Use VRFs for VXLAN-Enabled VLANs

I started one of my VXLAN tests with a simple setup – two switches connecting two hosts over a VXLAN-enabled (gray tunnel) red VLAN. The switches are connected with a single blue link.

Test lab

Test lab

I configured VLANs and VXLANs, and started OSPF on S1 and S2 to get connectivity between their loopback interfaces. Here’s the configuration of one of the Arista cEOS switches:

Relevant configuration on S1
vlan 1000
   name red
interface Ethernet1
   switchport access vlan 1000
interface Ethernet2
   description s1 -> s2
   no switchport
   ip address
   ip ospf cost 20
interface Loopback0
   ip address
interface Vlan1000
   description VLAN red (1000) -> [h1,h2,s2]
   ip address
interface Vxlan1
   vxlan source-interface Loopback0
   vxlan udp-port 4789
   vxlan vlan 1000 vni 101000
   vxlan vlan 1000 flood vtep
router ospf 1
   network area
   max-lsa 12000
   log-adjacency-changes detail

Everything looked fine, OSPF adjacencies where there, but the hosts weren’t able to ping each other.

Try to figure out what the problem is before moving on.

Gave up? Next hint: the switches would periodically generate weird OSPF messages – it looked like an adjacency would time out and be immediately reestablished. That weird event happened almost exactly every 40 seconds.

OSPF logging messages on S1
Oct 22 11:49:57 s1 Ospf: Instance 1: %OSPF-4-OSPF_ADJACENCY_TEARDOWN: NGB, interface adjacency dropped: inactivity timer expired, state was: FULL
Oct 22 11:49:57 s1 Ospf: Instance 1: %OSPF-4-OSPF_STATE_CHANGE: NGB, intf change from <FULL> to <DOWN>
Oct 22 11:50:07 s1 Ospf: Instance 1: %OSPF-4-OSPF_STATE_CHANGE: NGB, intf change from <DOWN> to <DOWN>
Oct 22 11:50:07 s1 Ospf: Instance 1: %OSPF-4-OSPF_STATE_CHANGE: NGB, intf change from <DOWN> to <INIT>
Oct 22 11:50:07 s1 Ospf: Instance 1: %OSPF-4-OSPF_STATE_CHANGE: NGB, intf change from <INIT> to <2 WAYS>
Oct 22 11:50:07 s1 Ospf: Instance 1: %OSPF-4-OSPF_STATE_CHANGE: NGB, intf change from <2 WAYS> to <EXCH START>
Oct 22 11:50:12 s1 Ospf: Instance 1: %OSPF-4-OSPF_STATE_CHANGE: NGB, intf change from <EXCH START> to <EXCHANGE>
Oct 22 11:50:12 s1 Ospf: Instance 1: %OSPF-4-OSPF_STATE_CHANGE: NGB, intf change from <EXCHANGE> to <FULL>
Oct 22 11:50:12 s1 Ospf: Instance 1: %OSPF-4-OSPF_ADJACENCY_ESTABLISHED: NGB, interface adjacency established

Figured it out? Not yet? OK, here we go…

Just In Case You Gave Up ;)

Some of us learned the lesson the hard way1 when building networks transporting weird protocols over GRE tunnels: running the same routing protocol in the underlay and over the tunnel might not be the best idea you ever had.

VXLAN is a tunnel like any other tunnel2 and when you run the same routing protocol across the physical network and on a VXLAN-enabled VLAN interface you sometimes get the results you deserve. Just because you’re working with data center switches instead of with traditional routers doesn’t mean that you can ignore the realities of routing.

In my lab, S1:

  • Established OSPF sessions with S2 over physical interfaces and VLAN interfaces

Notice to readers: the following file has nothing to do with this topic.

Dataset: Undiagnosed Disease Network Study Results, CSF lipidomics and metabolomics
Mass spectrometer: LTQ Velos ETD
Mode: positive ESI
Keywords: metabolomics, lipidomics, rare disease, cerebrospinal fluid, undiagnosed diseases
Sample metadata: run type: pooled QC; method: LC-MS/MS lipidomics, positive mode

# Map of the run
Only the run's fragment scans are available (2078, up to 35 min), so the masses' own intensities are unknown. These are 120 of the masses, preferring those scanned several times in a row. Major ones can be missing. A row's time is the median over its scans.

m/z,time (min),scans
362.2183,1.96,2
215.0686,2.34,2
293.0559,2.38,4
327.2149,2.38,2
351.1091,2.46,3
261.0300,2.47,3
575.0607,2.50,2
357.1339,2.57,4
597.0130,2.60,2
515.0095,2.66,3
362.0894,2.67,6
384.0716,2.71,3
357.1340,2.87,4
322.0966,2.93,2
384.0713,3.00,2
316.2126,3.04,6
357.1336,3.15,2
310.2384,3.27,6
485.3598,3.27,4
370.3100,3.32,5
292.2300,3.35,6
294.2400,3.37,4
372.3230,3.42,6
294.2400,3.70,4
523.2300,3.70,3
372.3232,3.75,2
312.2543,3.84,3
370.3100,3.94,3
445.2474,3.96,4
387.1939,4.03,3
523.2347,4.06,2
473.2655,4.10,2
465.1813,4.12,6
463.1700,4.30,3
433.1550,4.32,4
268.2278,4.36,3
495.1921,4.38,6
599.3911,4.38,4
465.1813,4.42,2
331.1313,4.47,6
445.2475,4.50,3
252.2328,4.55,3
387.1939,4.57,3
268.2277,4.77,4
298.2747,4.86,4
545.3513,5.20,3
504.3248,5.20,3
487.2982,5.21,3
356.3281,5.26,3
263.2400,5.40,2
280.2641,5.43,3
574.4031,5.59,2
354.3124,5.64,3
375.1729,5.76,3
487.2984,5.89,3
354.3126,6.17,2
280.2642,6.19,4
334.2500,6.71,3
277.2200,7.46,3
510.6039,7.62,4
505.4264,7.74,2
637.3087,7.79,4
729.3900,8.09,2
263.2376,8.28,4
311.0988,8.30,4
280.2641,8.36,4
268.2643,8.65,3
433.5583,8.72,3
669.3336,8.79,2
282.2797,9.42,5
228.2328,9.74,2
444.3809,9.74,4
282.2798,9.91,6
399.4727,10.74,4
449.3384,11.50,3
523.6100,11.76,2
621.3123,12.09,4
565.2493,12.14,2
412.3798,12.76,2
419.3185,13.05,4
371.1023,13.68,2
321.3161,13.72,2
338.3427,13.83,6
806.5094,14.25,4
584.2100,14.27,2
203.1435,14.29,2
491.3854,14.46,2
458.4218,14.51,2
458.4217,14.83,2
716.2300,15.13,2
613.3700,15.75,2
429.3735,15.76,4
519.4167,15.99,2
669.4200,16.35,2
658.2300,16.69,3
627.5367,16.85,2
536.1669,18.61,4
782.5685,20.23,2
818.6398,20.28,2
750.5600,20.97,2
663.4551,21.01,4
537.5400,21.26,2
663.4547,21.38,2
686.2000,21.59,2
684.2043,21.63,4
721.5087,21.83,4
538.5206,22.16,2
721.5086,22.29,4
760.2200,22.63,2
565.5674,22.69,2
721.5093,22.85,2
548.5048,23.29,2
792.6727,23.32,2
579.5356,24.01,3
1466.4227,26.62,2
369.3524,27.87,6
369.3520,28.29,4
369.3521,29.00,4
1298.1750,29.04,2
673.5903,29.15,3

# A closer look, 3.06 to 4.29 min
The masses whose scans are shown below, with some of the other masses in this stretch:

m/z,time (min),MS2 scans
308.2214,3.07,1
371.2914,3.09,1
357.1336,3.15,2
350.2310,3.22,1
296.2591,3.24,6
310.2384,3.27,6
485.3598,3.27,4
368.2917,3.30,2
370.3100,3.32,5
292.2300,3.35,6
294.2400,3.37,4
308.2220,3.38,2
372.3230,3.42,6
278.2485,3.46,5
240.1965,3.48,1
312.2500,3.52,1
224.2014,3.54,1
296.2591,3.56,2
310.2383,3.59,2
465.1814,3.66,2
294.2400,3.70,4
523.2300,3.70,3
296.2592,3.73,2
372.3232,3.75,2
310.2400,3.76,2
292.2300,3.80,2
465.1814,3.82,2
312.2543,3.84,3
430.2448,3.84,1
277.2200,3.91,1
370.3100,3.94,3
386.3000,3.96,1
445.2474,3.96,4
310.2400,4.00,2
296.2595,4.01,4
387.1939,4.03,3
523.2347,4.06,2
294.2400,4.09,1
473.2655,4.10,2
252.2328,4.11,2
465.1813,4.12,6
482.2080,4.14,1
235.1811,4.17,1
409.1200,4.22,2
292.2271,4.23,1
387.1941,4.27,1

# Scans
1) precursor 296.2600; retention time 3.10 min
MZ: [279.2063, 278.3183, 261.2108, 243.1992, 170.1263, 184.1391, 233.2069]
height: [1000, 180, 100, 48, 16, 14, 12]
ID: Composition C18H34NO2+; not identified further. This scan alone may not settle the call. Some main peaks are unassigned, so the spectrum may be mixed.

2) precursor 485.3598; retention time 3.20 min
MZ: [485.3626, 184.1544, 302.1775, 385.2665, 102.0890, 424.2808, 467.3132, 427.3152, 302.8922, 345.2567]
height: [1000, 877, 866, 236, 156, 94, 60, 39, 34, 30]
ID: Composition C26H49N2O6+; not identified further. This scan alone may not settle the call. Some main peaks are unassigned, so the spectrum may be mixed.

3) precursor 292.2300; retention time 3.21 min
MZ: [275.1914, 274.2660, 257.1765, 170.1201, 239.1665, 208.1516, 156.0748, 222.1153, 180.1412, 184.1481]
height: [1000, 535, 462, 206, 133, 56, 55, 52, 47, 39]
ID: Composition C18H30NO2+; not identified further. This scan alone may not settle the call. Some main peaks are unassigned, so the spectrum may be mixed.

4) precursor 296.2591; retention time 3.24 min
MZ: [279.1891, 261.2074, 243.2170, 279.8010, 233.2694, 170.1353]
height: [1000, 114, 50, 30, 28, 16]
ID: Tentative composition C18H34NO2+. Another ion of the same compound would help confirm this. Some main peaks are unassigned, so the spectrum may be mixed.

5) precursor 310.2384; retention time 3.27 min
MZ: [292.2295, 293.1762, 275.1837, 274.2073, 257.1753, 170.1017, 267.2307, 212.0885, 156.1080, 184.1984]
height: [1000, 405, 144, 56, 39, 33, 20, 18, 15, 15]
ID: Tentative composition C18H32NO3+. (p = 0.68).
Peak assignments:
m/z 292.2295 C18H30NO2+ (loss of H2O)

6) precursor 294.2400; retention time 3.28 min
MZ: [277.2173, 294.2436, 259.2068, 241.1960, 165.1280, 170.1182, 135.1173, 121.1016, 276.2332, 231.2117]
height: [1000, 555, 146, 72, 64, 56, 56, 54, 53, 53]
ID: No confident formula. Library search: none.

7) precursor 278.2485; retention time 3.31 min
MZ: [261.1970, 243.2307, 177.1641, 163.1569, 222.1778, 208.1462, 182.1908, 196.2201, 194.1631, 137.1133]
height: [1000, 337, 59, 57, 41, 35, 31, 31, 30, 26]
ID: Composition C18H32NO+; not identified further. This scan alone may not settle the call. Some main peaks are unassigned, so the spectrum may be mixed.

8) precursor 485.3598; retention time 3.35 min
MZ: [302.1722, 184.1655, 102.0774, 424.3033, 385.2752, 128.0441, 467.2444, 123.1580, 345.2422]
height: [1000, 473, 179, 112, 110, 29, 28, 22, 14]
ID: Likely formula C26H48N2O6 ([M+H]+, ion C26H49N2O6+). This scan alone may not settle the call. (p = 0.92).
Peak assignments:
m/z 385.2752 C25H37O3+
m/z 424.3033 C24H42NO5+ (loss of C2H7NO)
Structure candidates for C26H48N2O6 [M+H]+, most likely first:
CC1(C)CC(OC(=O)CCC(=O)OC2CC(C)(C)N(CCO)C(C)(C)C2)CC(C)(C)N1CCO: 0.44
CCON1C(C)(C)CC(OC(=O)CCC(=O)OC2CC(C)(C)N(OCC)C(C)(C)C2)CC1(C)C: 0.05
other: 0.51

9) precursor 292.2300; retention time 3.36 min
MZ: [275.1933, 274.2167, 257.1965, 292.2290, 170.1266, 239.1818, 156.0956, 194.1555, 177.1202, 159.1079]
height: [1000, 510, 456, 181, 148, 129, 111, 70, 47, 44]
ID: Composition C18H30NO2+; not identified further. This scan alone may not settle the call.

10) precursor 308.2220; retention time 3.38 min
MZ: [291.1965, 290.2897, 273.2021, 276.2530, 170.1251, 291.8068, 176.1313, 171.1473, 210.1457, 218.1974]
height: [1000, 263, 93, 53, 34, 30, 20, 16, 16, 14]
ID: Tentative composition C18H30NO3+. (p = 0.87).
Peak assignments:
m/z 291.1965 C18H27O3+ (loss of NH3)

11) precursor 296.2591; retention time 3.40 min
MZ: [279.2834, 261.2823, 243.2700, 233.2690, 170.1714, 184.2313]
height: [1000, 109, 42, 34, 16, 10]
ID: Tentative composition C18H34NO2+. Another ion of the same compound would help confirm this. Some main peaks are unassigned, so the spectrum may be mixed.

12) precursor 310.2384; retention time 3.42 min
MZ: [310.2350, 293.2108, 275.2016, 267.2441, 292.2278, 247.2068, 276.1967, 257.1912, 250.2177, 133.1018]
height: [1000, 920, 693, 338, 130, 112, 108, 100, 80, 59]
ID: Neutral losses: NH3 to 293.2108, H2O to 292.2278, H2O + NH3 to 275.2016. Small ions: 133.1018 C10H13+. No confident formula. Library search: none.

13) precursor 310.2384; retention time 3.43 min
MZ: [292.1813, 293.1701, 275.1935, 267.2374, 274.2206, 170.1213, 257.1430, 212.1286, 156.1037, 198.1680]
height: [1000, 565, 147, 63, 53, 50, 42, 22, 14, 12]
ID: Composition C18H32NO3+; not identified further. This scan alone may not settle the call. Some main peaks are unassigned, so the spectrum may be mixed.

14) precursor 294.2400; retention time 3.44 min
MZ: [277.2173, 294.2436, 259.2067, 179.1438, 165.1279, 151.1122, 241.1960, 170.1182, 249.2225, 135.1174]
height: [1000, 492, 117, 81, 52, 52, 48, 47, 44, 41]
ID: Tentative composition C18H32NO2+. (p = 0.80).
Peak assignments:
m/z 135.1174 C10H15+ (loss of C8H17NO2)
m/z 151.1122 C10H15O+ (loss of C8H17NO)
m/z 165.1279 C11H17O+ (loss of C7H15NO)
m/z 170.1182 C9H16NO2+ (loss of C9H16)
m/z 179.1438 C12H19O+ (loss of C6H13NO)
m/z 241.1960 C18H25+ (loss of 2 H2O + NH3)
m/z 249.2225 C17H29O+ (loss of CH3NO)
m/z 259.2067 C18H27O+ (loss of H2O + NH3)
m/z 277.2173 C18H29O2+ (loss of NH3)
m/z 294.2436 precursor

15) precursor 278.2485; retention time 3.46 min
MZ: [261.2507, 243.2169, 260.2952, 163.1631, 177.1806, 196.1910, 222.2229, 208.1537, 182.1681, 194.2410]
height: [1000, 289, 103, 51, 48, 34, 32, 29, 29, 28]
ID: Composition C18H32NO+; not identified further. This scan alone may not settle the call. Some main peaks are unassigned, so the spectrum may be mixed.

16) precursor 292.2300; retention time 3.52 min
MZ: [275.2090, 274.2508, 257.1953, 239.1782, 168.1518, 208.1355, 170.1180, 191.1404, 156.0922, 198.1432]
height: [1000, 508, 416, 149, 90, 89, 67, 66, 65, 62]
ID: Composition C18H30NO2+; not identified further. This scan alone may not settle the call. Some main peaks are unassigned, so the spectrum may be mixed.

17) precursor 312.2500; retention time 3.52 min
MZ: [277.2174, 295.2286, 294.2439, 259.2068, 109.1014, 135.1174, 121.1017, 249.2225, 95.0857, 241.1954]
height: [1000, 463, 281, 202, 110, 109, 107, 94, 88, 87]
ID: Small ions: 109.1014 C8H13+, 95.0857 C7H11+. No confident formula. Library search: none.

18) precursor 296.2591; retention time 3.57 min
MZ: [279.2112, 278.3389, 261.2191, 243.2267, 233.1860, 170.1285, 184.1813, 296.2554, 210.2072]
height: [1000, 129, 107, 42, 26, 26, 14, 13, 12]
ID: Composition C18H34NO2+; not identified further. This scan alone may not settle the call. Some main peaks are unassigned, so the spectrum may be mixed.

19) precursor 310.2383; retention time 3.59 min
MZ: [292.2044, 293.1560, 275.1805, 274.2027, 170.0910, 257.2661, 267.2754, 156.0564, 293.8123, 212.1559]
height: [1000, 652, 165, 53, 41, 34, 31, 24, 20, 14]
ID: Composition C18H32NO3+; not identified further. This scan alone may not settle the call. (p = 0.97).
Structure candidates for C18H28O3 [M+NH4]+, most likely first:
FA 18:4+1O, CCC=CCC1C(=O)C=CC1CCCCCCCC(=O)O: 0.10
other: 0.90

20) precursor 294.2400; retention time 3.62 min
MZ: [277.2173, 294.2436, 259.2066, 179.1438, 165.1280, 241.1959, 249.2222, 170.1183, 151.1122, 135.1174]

• Figured out that it’s best to use the VLAN interfaces to send the traffic to S2 loopback IP address3.
  • Tried to encapsulate VLAN traffic into VXLAN and send that VXLAN packet over VLAN.

Due to the delay between initial database exchange and the SPF run, the OSPF adjacency got completely formed before the routing tables were messed up, and the routers only gave up after the dead interval.

Once the OSPF adjacency was gone, VXLAN traffic started flowing over the physical interface, VXLAN-encapsulated OSPF hellos (for Vlan1000 interface) were successfully exchanged between S1 and S2, and the whole network got bricked for another 40 seconds.


Here are a few ideas:

  • It might be a bad idea to use network area 0 OSPF router configuration command if you want to have any control over what’s going on in your network4. Enabling OSPF on individual interfaces gives you better control.
  • You could enable OSPF just on the physical interfaces and redistribute connected routes into OSPF.
  • You could also enable OSPF everywhere (to avoid route redistribution) and make VLAN interfaces passive.

However, by far the best solution (if it fits into your design) is to use VRFs for VLAN interfaces. That achieves clean separation between overlay (tenant) traffic and underlay (transport) traffic. It also makes it impossible to mess up the transport network with tenant routing information, which is effectively what we did.

Build Your Own

Want to repeat the experiment?

The netlab topology files are in my GitHub repository:

  1. Sometimes bricking a large network ;) ↩︎

  2. Even though it transports Ethernet frames not IP packets over IP network ↩︎

  3. I used OSPF cost to force that behavior. Inserting another switch between S1 and S2 would have the same effect. ↩︎

  4. I used it in my lab because it would be too easy to spot the ip ospf area 0 command on the VLAN interface. Also, I’m using netlab to build labs, and get OSPF enabled on individual interfaces by default. ↩︎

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